Austin, Texas

2017 Provisional MotoGP Calendar - Almost Identical to 2016

There is a current fashion in moviemaking, of taking proven formulas from the past, giving them a light makeover and then relaunching them, then trying to spice them up by referring to them as a "reboot" or "reloaded". Dorna executives must have been to see Ghostbusters, Mad Max, and many more, as the 2017 MotoGP calendar is best described as 2016 Reloaded.

The 2017 MotoGP calendar is almost identical to the 2016 calendar, with a couple of minor tweaks. Those tweaks are a clear improvement on 2016: there are fewer large gaps, and there are fewer back-to-back races. There have been some changes to help with logistics, and some to help with race organizations. 

LCR Honda in Running For Final 2017 MotoGP Grid Slot

The MotoGP grid is set to expand to 24 riders once again in 2017. The current teams are expected to retain the 21 grid slots already allotted, while KTM's factory team will take two more when the Austrian manufacturer enters MotoGP next year. This will take the grand total up to 23 seats, leaving one more grid slot to be filled.

Who will fill that final grid slot has been the subject of much speculation. Rumors that the Sky VR46 team were to take the slot were immediately quashed by team manager Pablo Nieto, saying they were only interested in Moto3 and Moto2. Sources indicate that there are two firm candidates, with three more having expressed an interest. The two candidates include one MotoGP team, and one Moto2 team.

The MotoGP team interested in expanding is LCR. The Monaco-based team ran two bikes in 2015, but sponsorship woes had forced them to cut back to just a single bike for the 2016 season. When asked if he was interested the final grid slot, team boss Lucio Cecchinello acknowledged that he was, and that he was working towards securing sufficient budget to meet the submission deadline on 29th April. "Honestly speaking, at the moment we do not have the budget, but we are talking with our existing sponsors and with some new potential sponsors," Cecchinello told MotoMatters.com. "Realistically, it's very hard that I will be able to put it all together. But until the last day and the last hour, I will not give up."

Suzuki Private Test: On Progress with the 2016 Chassis, and Examining Viñales' Contract Situation

On the Monday after the Austin round of MotoGP, the Suzuki team stayed on to do an extra private test. Aleix Espargaro and Maverick Viñales had hoped to start relatively early, but heavy overnight rain left the track both wet and dirty, taking some time to dry out. When they did start, the times were poor – around 2'08, rather than the 2'05s both riders had been posting in the race. But conditions improved as the day went on, and the session turned into a very productive test for both riders.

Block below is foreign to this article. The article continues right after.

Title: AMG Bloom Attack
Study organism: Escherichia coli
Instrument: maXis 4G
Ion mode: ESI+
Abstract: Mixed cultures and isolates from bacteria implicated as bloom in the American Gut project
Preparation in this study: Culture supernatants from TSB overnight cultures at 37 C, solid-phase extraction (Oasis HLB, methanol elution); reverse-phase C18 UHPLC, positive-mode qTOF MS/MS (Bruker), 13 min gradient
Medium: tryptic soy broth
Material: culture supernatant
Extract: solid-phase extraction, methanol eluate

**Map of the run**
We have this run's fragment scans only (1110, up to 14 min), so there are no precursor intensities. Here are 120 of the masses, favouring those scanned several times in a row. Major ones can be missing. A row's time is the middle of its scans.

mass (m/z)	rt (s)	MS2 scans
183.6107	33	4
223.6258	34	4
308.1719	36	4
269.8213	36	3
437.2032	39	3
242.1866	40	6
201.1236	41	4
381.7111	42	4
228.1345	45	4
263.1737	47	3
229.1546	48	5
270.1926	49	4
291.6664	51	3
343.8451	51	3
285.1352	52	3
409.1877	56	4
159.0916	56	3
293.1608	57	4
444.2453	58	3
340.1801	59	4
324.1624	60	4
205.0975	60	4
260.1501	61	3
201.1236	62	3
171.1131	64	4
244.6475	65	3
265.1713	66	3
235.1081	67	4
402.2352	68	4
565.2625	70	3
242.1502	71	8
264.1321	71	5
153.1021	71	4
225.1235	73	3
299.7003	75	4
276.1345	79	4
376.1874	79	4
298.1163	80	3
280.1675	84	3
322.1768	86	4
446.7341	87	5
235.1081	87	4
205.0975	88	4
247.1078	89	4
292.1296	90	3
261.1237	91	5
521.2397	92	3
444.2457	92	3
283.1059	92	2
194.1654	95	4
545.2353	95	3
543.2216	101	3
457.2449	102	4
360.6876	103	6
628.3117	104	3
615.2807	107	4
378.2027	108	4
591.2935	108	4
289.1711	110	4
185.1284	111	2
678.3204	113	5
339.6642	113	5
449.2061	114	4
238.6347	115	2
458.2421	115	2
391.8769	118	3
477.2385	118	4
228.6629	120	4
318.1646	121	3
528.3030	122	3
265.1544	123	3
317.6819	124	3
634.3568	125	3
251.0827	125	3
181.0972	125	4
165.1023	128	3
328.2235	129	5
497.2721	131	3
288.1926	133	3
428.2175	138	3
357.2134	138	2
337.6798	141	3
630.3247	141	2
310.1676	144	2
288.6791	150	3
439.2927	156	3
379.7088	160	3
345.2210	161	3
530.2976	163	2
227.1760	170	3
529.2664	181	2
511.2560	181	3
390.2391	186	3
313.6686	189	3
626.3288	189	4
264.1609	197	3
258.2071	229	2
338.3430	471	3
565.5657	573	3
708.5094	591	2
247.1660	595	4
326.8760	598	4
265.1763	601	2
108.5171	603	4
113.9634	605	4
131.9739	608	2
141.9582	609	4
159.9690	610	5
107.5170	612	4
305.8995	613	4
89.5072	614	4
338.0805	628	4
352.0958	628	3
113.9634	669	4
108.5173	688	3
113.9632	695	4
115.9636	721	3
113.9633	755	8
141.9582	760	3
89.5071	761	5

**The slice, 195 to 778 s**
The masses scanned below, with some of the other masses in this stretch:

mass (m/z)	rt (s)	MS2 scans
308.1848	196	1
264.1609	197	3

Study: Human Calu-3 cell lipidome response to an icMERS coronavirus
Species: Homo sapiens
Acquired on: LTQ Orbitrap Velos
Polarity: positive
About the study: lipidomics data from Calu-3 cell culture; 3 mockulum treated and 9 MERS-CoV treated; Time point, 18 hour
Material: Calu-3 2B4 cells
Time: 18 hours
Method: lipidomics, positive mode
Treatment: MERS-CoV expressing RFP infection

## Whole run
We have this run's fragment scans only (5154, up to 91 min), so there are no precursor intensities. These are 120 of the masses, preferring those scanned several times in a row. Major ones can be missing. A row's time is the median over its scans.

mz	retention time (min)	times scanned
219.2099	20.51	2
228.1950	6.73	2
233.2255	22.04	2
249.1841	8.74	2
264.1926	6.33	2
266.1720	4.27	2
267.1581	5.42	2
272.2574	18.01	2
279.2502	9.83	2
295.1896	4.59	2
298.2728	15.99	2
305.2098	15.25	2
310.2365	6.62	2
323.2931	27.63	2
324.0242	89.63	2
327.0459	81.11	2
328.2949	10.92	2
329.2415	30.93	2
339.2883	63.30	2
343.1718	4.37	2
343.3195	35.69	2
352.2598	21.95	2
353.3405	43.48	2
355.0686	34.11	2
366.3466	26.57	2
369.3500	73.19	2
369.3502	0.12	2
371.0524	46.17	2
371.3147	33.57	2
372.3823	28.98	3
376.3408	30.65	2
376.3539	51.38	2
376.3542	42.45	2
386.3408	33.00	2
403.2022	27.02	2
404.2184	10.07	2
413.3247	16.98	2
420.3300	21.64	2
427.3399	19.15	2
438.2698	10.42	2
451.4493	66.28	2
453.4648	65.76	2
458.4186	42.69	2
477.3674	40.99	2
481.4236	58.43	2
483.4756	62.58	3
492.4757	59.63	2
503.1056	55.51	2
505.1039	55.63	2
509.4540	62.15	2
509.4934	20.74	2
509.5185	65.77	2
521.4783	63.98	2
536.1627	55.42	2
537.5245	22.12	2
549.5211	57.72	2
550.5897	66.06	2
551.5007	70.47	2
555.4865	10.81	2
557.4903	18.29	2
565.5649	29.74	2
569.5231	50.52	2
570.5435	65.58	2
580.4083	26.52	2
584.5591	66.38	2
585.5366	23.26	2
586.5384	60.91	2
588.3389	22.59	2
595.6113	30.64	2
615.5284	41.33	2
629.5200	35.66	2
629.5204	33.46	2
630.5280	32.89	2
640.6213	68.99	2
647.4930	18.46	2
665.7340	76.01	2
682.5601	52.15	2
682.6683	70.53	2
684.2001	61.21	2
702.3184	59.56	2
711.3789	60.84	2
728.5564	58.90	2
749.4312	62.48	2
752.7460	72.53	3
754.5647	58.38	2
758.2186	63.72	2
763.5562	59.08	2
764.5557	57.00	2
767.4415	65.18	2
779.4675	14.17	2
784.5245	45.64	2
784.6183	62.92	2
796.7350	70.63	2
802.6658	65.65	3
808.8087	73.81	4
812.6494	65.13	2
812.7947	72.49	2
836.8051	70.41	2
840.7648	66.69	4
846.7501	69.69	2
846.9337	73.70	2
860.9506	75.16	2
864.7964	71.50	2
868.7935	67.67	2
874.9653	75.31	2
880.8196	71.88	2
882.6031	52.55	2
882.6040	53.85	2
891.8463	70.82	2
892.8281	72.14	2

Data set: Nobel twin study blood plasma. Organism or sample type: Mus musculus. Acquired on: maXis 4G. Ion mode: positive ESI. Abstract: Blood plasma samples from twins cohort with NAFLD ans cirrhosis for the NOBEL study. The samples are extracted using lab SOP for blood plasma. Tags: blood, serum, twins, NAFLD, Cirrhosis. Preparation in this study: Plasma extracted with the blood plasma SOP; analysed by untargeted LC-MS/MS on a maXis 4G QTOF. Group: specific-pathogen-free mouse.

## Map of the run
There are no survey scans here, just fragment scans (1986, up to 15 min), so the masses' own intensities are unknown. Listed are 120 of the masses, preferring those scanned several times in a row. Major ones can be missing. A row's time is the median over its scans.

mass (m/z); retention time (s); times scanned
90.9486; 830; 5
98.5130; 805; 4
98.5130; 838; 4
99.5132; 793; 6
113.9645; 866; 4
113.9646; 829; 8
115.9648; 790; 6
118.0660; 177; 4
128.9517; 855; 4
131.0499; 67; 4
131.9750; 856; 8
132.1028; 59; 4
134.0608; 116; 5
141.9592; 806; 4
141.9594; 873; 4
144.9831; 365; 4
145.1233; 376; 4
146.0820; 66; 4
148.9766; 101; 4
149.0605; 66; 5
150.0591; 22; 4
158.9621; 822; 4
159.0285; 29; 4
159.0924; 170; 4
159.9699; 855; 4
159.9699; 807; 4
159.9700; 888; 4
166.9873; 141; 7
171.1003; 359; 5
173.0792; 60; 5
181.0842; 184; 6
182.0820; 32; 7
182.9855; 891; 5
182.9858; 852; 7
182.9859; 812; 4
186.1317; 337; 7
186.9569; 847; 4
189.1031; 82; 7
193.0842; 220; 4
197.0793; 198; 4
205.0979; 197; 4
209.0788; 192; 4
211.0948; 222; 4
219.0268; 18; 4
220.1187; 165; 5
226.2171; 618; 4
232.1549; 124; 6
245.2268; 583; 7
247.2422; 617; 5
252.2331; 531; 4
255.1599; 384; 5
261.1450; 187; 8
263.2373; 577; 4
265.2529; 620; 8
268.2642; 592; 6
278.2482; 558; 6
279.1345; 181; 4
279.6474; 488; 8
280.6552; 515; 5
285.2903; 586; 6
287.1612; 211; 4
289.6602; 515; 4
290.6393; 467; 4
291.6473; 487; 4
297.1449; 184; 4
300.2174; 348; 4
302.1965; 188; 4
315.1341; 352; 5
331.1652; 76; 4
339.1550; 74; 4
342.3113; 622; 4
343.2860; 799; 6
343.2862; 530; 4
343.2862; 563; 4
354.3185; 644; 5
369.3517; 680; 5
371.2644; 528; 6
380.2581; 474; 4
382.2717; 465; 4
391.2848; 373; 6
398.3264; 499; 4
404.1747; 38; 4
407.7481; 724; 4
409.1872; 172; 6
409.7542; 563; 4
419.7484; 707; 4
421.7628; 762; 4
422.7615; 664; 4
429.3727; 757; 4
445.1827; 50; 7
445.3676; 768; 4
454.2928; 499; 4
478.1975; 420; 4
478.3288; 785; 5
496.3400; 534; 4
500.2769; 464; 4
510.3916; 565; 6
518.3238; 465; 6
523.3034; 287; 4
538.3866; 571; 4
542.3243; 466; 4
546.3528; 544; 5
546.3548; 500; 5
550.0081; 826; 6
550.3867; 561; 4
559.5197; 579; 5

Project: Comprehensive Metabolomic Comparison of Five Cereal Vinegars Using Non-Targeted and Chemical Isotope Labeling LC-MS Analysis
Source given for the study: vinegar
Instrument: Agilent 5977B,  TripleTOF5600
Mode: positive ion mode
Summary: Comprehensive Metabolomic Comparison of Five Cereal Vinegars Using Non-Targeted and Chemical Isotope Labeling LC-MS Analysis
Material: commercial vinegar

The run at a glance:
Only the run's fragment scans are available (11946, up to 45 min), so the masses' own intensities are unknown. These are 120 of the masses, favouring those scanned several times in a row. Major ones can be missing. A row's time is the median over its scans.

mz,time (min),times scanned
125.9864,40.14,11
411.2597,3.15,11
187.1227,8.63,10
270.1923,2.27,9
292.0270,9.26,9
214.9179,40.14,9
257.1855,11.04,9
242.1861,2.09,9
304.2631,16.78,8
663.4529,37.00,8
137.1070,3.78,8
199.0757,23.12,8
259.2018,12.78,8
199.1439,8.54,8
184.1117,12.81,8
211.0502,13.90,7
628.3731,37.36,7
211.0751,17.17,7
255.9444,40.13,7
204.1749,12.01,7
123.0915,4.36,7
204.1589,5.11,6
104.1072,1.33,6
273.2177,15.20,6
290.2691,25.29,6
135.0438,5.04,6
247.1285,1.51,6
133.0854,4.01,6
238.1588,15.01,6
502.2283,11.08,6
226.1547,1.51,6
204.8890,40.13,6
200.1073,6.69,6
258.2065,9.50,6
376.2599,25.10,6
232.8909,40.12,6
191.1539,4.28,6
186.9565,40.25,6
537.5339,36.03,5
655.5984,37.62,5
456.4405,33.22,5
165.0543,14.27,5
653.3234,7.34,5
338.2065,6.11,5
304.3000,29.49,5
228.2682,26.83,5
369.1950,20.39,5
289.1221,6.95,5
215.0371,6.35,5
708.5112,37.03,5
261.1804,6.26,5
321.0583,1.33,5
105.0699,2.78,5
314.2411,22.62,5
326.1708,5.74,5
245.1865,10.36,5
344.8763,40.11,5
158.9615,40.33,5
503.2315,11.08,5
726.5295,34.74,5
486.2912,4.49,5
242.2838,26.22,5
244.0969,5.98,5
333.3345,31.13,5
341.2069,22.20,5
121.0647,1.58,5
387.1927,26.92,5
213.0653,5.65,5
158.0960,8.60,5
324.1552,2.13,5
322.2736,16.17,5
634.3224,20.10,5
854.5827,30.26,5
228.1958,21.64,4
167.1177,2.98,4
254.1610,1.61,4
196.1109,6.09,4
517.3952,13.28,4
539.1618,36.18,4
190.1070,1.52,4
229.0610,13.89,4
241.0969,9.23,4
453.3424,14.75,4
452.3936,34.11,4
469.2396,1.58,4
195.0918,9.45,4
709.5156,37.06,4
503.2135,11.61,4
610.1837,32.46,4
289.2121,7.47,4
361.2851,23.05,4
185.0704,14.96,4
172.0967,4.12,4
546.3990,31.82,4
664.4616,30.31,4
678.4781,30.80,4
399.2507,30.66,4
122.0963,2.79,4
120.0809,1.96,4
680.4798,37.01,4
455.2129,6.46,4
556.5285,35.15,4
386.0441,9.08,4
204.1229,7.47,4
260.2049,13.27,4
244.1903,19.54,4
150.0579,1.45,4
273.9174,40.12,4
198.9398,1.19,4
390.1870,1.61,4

After two race on back-to-back weekends, there was little time to be testing new parts. Both men had some new electronics to try, aimed at helping the seamless gearbox be a little smoother. They also both tried the 2016 chassis again, after having spent the first three races on the 2015. Aleix Espargaro was not entirely convinced, saying the frame was stiffer, but it was also less agile. That meant balancing braking stability against cornering ability. For Espargaro, the time lost in the corners would not be made up on the brakes, certainly not in qualifying.

Guest Blog: Mat Oxley - Why MotoGP is going backwards

Why MotoGP is going backwards

There’s very little all the factories agree on, but engine rotation is one of them

After sunshine, rain and fresh air, my favourite natural phenomenon is gyroscopic effect. This is because we wouldn’t be able to ride motorcycles without it. If you don’t believe me, try this next time you’re out riding: when you stop at a traffic light, don’t put your feet down. (And don’t send me the bill.)

A motorcycle’s spinning wheels create gyroscopic effect that keeps the machine going straight. The more speed, the more gyro and the more stability. This is all good, unless you are racing. Most racers don’t give a hoot about straight-line stability: they’re happy to hold on like gorillas on the straights, just so long as the bike will turn left or right in the blink of an eye.

2016 Austin Moto2 & Moto3 Post-Race Press Releases

Press releases from the Moto2 and Moto3 teams after the Grand Prix of the Americas in Austin:


Third consecutive podium for Binder

Red Bull KTM Ajo rider takes third place at the Red Bull Grand Prix of The Americas on last lap. Bo Bendsneyder completes the race twenty-second.

04/10/2016 - Circuit of the Americas, Austin, USA

2016 Austin MotoGP Sunday Round Up: Imperious Marquez, Complex Crashes, and Intrigue in the Support Classes

If the big question at the Circuit of the Americas was "Who can beat Marc Márquez?" then we found out the answer on Sunday: Nobody. There were only two brief moments during which Márquez was not leading the MotoGP race. Off the line, Jorge Lorenzo was a fraction quicker going into Turn 1, but Márquez turned earlier and already had the lead on the exit. Lorenzo tried once more into the hairpin of Turn 11, but overshot and ran wide, Márquez taking back the lead immediately.

After that, Márquez was gone. Andrea Dovizioso and Jorge Lorenzo kept Márquez honest for a couple of laps, but the Repsol Honda rider's relentless pace forced them to concede. Márquez went on to win his fourth straight Grand Prix of the Americas, and his tenth straight win in the United States of America. Since ascending to MotoGP, he has never been beaten on American soil.

There are plenty of adjectives you could throw at Márquez' performance – imperious, dominant, superlative – but perhaps the best word to sum up Marc Márquez at the Circuit of the Americas is "Unbeatable." His rivals will have to wait another year to try to find a way of stopping him.

Pages

Subscribe to Austin, Texas